BeeDictionary's Blog

Have you ever wondered about the longest word in the English language? I grew curious after I heard the word lymphosarcoma. Actually, Amitabh Bachhan of Bollywood famously diagnosed Rajesh Khanna with ‘lymphosarcoma of the intestine’ in a touching Bollywood movie called ‘Anand’. That’s how I came to know about lymphosarcoma. It turns out that the longest word in the English language depends upon what words form part of your investigation. Are you including only such words that are derived naturally from the language’s roots? Are you allowing words that have been formed by coinage and construction? Are you considering place names and technical terms? Now, technical terms can be as long as you want. Also, the units of measurement can even differ. Length can be measured by the number of written letters in a word or the number of phonemes in that word.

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Antonyms are synonymous with opposites but they have a more restricted meaning. They are word pairs that have opposite meaning, that lie on a continuous spectrum. They can be divided into:

  1. Graded antonyms – These are words that have meanings that lie on a continuous spectrum Example – hot and...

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Some words have been abused so much in the Corporate World that they have become a joke. They just don’t mean anything anymore. Also, there is corporatese (here I go again, trying to mimic a pattern to invent a word; if there can be legalese why can’t there be coporatese?) where words are masqueraded as metaphors and idioms of life by tweaking (tweaking is another ugh!) their usage.  But with overuse these notional words have degenerated to jargon. Here is a list compiled by David Silverman of Harvard Business Review. He gives the primordial meanings of these words. My own favorite, which did not make to David’s list, is ‘proactive’. I have added proactive in the end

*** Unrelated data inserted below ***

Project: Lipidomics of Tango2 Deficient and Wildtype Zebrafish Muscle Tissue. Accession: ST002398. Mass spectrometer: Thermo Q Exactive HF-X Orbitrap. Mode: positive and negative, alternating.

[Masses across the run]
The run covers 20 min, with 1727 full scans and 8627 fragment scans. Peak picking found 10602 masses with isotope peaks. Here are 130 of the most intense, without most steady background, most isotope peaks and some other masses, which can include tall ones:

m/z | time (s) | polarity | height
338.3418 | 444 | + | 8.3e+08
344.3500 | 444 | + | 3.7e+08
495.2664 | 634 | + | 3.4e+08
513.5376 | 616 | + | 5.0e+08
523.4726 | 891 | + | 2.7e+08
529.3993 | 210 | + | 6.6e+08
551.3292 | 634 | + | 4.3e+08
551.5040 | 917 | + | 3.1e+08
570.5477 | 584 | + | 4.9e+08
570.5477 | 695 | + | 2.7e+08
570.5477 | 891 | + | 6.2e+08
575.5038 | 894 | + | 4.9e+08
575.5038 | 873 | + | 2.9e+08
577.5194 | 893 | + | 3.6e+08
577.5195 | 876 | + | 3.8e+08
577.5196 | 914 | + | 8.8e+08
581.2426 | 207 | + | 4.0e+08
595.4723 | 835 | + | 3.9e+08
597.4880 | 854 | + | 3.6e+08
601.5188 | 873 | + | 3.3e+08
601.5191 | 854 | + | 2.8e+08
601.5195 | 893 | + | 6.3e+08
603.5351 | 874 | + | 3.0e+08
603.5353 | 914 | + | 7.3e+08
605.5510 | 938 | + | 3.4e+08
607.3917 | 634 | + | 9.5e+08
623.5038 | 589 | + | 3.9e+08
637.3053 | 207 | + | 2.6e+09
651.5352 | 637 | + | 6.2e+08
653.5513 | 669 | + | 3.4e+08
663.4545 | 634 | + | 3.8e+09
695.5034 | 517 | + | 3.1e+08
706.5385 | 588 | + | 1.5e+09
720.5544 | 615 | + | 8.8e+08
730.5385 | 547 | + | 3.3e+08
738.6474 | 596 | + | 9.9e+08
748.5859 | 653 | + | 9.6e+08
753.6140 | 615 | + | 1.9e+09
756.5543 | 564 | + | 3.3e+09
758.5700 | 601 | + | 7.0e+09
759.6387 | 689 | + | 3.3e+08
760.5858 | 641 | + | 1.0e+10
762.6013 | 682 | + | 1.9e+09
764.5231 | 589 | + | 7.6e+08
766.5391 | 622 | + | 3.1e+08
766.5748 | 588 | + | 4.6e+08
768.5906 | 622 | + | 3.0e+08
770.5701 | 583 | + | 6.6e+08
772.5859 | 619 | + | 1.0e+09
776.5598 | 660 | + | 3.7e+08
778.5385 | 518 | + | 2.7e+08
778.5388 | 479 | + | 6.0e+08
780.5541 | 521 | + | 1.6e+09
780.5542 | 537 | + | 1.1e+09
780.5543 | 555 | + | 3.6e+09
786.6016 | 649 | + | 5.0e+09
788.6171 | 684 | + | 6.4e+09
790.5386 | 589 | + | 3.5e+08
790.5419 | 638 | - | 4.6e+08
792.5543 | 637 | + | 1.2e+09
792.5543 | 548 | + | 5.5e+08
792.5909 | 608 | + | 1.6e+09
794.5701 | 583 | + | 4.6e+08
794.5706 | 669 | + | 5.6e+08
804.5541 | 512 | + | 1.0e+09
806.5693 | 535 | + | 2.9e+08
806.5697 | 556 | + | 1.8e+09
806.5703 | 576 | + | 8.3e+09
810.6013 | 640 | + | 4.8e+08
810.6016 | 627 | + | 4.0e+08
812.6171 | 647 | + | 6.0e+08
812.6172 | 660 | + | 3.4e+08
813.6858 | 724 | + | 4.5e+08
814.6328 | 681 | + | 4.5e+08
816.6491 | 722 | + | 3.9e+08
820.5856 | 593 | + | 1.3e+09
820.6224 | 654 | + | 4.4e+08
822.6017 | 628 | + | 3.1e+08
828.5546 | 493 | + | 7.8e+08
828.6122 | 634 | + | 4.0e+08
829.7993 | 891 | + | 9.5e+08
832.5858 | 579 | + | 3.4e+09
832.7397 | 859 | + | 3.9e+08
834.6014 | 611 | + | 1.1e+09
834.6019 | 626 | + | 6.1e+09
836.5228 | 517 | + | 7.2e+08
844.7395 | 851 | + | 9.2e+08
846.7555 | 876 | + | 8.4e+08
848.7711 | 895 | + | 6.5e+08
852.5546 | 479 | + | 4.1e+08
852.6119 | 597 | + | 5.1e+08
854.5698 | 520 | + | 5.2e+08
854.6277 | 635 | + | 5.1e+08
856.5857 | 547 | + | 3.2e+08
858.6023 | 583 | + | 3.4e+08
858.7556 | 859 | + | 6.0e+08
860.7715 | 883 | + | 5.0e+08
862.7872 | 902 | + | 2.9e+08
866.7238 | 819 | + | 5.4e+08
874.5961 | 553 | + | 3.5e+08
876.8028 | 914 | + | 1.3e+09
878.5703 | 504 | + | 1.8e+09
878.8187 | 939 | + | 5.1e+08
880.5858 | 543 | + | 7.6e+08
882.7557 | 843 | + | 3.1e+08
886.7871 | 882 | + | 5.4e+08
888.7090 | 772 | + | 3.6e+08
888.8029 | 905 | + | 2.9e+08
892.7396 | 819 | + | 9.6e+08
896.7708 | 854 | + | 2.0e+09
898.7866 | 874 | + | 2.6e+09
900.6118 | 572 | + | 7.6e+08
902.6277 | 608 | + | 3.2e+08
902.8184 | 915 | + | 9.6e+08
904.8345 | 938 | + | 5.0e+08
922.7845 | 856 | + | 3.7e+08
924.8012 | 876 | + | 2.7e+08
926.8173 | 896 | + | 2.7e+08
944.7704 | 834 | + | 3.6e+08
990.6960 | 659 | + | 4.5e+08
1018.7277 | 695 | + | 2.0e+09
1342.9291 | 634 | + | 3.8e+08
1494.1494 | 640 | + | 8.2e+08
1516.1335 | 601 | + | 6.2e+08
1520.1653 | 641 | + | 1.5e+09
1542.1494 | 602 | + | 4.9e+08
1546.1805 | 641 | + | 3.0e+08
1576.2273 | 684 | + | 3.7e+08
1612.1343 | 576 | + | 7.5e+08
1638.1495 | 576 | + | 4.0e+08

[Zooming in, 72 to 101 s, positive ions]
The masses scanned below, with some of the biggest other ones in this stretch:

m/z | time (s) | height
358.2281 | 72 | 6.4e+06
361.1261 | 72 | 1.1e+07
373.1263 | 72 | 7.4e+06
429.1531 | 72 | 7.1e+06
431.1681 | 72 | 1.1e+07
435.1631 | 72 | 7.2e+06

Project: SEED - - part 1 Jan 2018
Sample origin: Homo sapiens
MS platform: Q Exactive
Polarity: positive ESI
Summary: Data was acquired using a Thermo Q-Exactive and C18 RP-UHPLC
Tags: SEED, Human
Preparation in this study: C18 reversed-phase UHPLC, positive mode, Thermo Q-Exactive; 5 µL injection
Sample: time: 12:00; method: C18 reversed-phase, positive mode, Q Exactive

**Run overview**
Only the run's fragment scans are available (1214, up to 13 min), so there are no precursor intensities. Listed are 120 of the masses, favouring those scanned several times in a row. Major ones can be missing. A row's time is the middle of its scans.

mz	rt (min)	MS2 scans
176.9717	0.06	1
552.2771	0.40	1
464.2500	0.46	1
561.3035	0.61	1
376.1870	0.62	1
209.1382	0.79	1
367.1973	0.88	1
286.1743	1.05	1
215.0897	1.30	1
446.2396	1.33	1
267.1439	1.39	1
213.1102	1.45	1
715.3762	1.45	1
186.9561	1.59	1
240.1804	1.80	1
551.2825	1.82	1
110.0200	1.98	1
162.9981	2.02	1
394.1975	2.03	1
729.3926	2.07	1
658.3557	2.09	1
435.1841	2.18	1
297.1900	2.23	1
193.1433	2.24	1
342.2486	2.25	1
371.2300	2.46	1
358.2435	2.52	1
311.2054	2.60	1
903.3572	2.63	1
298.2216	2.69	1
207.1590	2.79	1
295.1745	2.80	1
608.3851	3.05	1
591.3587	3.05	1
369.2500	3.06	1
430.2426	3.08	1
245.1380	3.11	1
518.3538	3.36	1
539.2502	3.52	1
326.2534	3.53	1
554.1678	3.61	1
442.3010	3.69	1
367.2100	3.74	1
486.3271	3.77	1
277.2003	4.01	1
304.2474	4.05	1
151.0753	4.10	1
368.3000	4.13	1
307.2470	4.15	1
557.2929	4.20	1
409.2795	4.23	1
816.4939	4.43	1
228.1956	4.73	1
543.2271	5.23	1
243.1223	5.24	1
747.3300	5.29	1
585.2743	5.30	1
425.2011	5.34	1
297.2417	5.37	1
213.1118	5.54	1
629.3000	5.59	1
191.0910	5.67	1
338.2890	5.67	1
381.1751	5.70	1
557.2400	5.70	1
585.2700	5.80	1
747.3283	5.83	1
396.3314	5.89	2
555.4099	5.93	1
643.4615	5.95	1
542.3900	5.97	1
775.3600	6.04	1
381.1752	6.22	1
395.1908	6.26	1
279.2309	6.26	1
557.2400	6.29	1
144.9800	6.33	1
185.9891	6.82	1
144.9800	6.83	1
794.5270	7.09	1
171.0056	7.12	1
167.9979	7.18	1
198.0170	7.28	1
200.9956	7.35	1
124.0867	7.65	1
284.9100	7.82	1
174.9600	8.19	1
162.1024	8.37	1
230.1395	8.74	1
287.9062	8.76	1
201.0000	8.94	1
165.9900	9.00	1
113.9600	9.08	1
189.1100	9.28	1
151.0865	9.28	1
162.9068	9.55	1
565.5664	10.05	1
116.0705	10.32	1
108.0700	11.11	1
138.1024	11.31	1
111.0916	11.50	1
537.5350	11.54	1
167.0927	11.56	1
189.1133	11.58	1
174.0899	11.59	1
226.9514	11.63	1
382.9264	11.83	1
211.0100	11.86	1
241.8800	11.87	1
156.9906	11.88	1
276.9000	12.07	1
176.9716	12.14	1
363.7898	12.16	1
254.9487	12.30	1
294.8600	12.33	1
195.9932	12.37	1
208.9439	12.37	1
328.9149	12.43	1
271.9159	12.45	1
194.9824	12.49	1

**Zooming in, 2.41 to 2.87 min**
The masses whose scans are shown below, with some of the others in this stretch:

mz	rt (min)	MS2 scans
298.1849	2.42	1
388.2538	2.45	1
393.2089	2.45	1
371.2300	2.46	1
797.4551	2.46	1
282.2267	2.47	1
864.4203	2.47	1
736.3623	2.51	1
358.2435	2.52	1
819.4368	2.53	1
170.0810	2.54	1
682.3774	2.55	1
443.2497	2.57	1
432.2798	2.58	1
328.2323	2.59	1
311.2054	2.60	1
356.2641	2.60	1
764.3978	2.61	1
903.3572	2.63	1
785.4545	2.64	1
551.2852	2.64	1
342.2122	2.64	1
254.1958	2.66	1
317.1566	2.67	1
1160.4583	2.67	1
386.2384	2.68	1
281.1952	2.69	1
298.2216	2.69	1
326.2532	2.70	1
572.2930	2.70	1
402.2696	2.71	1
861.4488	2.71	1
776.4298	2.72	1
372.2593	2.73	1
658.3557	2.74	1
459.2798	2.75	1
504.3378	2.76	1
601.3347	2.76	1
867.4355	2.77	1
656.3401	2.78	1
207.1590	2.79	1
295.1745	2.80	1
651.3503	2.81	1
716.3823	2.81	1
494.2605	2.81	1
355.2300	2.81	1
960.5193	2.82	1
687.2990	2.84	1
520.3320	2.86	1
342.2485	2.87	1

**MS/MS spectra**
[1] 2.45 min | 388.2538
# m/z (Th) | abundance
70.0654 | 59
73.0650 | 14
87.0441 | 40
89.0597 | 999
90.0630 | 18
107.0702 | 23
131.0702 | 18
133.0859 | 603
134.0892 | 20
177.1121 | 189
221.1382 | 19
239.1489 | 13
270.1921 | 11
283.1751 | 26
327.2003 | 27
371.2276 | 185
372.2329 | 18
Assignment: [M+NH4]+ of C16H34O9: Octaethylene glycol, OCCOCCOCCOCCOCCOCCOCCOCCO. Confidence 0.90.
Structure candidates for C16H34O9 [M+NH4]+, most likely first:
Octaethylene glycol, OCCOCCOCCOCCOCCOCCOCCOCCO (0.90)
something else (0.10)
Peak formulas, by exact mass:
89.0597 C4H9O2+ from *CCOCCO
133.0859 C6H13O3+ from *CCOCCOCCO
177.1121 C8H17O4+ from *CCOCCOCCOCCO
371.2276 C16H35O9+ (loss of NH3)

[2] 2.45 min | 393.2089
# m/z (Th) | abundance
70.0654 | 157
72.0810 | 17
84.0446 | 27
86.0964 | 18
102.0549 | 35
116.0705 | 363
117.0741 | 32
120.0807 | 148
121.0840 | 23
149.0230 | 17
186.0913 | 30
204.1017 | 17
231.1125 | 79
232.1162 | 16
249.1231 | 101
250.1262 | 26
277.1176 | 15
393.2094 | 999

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Some words have been abused so much in the Corporate World that they have become a joke. They just don’t mean anything anymore. Also, there is corporatese (here I go again, trying to mimic a pattern to invent a word; if there can be legalese why can’t there be coporatese?) where words are masqueraded as metaphors and idioms of life by tweaking (tweaking is another ugh!) their usage.  But with overuse these notional words have degenerated to jargon. Here is a list compiled by David Silverman of Harvard Business Review. He gives the primordial meanings of these words. My own favorite, which did not make to David’s list, is ‘proactive’. I have added proactive in the end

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We have all come across various names for words, sentences, phrases etc. Metaphor is one such name given to a figure of speech that describes the subject by asserting that it is on some part of comparison the same as another. Confusing? In simple and easy language it means 2 things are being compared without the use of words – ‘like’ or ‘as’. We have all come across the famous statement – all the world’s a stage. This is a metaphor that compares our life to a stage.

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